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F E Smith
F E Smith, Advocate
Category: Law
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Experience:  I have been practising for 30 years.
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My neighbour is refusing to agree and easement across the

Resolved Question:

my neighbour is refusing to agree and easement for services across the drive which he owns which serves our detached garage that we have planning permission to change in to a studio.
He originally agreed with, took part in the design and supported the development. What action can I take to get an easement for the services to the development?
Submitted: 8 months ago.
Category: Law
Expert:  F E Smith replied 8 months ago.

The solicitor and the neighbour cannot stop you going ahead with the development. What they can do is stop you getting easements for services or access across the drive. However please read my later comments about just going ahead regardless.

Why did you not get the easement agreed in principle and in writing before you made the planning application? Under the Law of Property Act 1925 and the Law of Property Act (Miscellaneous Provisions) 1989, unless you are claiming an easement by prescription or otherwise through use of longer than 20 years, then any easement must be evidenced in writing and signed by the parties.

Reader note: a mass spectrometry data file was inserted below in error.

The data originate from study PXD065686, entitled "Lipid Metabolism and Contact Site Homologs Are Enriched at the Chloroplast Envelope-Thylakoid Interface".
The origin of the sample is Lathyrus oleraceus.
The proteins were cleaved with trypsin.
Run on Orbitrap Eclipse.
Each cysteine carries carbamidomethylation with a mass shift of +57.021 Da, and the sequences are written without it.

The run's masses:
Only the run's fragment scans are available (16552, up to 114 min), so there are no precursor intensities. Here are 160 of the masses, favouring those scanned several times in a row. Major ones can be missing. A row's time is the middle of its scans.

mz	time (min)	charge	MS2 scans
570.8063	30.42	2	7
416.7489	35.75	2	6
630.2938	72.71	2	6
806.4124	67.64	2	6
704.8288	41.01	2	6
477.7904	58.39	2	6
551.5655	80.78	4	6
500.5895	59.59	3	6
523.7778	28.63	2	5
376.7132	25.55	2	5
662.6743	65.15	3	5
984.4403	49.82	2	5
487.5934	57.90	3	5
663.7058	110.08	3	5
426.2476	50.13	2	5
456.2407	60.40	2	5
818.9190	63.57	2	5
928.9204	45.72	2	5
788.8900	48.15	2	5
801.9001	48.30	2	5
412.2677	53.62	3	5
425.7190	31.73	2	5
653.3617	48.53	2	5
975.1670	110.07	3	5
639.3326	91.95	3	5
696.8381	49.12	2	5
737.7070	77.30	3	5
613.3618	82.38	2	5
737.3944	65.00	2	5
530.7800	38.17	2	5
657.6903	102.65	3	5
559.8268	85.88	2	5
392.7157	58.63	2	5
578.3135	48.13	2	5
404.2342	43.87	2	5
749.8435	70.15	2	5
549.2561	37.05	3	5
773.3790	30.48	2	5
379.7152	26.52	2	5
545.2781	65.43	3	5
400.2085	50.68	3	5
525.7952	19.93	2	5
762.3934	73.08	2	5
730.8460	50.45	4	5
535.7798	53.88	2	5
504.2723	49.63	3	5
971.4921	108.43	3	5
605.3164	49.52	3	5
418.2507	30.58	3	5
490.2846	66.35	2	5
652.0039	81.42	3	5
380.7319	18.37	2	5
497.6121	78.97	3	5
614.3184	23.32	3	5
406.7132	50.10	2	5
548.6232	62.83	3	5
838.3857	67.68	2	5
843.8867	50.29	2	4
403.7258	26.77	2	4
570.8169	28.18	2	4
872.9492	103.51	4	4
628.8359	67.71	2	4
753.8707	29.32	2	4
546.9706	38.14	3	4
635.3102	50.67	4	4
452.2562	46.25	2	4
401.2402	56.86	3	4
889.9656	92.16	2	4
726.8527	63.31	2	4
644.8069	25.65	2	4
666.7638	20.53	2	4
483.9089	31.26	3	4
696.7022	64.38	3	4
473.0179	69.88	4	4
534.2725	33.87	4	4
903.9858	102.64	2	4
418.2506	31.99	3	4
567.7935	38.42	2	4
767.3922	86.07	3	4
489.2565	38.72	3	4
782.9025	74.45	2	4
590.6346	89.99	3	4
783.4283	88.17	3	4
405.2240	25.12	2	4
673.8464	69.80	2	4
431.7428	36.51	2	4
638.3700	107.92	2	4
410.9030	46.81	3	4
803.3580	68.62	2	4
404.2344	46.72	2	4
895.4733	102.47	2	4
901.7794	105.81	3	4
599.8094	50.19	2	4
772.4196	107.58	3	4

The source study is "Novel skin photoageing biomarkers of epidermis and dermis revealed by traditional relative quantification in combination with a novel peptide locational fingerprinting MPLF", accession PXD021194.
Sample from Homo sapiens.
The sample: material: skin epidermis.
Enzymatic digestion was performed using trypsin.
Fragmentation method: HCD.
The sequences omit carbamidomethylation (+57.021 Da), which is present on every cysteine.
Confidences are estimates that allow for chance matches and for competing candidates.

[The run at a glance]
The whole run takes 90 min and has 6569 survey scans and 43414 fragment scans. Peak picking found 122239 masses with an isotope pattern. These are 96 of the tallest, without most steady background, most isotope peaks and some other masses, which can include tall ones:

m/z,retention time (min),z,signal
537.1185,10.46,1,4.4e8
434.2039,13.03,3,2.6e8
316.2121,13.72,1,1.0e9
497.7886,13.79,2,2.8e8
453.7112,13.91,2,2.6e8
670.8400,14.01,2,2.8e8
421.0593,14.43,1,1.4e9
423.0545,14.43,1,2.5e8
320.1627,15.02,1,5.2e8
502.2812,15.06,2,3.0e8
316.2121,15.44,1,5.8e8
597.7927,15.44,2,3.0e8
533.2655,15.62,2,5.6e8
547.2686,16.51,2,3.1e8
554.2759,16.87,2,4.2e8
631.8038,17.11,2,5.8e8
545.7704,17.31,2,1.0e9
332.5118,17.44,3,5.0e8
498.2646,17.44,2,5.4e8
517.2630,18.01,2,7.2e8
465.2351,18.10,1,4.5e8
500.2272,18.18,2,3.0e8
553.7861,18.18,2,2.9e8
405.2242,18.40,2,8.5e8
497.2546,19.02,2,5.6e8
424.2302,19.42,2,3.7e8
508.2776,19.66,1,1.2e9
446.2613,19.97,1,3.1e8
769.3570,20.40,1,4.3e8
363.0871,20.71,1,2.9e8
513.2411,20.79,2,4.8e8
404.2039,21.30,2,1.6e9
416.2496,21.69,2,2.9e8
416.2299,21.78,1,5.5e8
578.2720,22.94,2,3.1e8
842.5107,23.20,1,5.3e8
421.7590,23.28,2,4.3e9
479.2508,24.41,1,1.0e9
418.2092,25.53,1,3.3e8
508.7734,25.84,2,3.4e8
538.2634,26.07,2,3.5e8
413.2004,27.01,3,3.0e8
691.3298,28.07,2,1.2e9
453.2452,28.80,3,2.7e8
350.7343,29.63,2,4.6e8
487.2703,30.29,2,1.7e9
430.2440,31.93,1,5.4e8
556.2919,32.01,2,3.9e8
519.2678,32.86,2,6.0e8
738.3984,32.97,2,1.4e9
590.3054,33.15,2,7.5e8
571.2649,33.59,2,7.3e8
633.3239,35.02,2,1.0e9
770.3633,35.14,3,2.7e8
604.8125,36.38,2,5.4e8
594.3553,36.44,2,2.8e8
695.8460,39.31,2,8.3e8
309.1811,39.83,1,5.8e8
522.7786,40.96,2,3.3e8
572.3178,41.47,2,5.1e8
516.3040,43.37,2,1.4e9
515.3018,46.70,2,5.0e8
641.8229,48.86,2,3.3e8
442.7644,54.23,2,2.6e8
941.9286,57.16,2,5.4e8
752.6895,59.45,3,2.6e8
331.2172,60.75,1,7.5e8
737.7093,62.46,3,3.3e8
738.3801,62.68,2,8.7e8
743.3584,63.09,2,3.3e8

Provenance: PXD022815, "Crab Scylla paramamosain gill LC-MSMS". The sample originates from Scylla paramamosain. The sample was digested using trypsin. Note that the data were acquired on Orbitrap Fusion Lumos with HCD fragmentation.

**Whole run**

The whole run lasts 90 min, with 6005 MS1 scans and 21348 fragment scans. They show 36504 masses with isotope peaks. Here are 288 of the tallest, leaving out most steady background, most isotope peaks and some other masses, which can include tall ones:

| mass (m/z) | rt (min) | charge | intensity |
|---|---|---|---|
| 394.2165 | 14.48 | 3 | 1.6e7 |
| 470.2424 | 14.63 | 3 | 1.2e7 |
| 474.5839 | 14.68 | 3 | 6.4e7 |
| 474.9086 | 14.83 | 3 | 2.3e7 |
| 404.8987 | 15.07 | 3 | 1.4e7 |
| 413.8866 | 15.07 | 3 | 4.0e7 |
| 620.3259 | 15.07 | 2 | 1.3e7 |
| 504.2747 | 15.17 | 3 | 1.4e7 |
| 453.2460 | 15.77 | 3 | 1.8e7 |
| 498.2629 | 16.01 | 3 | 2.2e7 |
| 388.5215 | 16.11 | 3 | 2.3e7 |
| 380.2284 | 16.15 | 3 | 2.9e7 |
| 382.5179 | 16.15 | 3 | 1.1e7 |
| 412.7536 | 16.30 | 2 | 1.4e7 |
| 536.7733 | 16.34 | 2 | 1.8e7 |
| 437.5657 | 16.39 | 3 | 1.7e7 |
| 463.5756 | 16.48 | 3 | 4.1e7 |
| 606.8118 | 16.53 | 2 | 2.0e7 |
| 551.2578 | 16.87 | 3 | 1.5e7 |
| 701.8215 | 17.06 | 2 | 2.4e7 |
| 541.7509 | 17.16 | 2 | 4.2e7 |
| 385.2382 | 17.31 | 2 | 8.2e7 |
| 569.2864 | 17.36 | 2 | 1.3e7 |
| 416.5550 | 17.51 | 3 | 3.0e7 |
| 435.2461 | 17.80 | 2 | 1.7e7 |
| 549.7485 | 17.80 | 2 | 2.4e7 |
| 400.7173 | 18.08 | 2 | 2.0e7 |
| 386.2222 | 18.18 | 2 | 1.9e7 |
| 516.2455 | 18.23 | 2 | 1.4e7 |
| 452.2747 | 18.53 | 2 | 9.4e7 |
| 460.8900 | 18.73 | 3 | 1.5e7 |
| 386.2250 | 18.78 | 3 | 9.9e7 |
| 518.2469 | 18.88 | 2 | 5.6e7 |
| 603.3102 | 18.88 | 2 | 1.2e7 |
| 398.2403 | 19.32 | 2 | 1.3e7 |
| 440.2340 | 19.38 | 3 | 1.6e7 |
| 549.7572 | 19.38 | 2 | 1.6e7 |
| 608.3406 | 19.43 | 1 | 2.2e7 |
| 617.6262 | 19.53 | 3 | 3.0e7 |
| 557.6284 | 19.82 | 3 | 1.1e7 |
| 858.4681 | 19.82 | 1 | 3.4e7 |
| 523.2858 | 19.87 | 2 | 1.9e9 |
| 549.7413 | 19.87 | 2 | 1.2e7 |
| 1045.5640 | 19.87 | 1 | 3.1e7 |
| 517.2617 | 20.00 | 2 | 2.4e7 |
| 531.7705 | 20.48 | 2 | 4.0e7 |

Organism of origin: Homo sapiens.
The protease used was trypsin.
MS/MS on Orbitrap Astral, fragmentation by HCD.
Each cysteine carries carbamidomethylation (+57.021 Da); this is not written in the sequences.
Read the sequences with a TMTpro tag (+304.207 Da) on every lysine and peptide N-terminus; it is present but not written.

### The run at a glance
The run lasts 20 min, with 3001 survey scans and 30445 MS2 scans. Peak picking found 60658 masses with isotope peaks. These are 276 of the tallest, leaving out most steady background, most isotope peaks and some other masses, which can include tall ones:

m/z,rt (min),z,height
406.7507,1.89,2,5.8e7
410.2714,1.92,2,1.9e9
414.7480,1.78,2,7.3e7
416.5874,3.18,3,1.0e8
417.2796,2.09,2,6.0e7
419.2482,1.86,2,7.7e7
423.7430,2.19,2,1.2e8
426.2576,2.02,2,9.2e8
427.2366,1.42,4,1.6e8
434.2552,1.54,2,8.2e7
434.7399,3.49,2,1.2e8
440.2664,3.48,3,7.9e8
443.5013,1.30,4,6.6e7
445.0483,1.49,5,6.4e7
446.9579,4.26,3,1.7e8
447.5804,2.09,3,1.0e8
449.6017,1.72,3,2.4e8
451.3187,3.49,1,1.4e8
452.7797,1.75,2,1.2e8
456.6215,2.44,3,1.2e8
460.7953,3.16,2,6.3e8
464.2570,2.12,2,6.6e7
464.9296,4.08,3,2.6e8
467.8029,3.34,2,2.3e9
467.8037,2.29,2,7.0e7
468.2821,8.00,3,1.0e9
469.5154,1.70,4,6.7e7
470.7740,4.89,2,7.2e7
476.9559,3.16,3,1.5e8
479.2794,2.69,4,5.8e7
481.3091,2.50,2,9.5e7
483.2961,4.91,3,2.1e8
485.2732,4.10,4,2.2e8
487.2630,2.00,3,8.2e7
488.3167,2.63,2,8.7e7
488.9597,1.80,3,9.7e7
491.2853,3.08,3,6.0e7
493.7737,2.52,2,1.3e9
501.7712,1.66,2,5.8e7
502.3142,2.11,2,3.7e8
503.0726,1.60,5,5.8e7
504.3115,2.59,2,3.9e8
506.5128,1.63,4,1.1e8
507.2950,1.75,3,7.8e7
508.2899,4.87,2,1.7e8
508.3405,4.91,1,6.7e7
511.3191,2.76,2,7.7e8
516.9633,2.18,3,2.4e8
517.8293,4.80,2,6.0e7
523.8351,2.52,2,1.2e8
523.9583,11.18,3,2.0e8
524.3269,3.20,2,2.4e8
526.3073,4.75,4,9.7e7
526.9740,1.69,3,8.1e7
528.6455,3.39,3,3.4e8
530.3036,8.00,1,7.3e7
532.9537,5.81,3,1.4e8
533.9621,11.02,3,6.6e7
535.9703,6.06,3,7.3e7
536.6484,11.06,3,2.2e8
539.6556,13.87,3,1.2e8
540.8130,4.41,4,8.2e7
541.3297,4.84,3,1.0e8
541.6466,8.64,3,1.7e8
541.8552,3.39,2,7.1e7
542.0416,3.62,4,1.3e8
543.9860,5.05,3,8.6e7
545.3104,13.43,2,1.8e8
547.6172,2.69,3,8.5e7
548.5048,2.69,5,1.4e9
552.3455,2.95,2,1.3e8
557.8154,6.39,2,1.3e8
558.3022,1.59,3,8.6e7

If that is not the case, created a problem and the neighbour can now hold his hand out and hold you to ransom. It seems likely he was aware of that and was seeing this as a cash cow and hence, he agreed verbally that you could do this, assisted you in getting permission and now is either refusing or will eventually be asking for a large chunk of money.

If he does want money, there is no formula, it really is as much as he can get away with asking and as much as you can afford without you walking away and telling him to get lost.

If you have used the access which you are proposing to use and have done so for more than 20 years, then there are ways of getting bits formalised but I get the impression that this is not the case. There is no such thing as an easement of necessity unless both pieces of land used to be in common ownership and the easement is a necessity of the land being divided.

At this stage in time, there is nothing you can do to force the neighbour to give you the easement and the more you ask him or argue, the more important he will think this is and the more likely he is to hold out for even more money.

So, going back to the very first point I made about the solicitor not being able to stop you doing the development, I would advise you against doing that quite simply because he will know them that he has you over a barrel.

I’m sorry that the answer is not more favourable for you but what you did do, is get it in writing before going any further.

Can I clarify anything for you?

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Best wishes.


F E Smith, Advocate
Category: Law
Satisfied Customers: 8977
Experience: I have been practising for 30 years.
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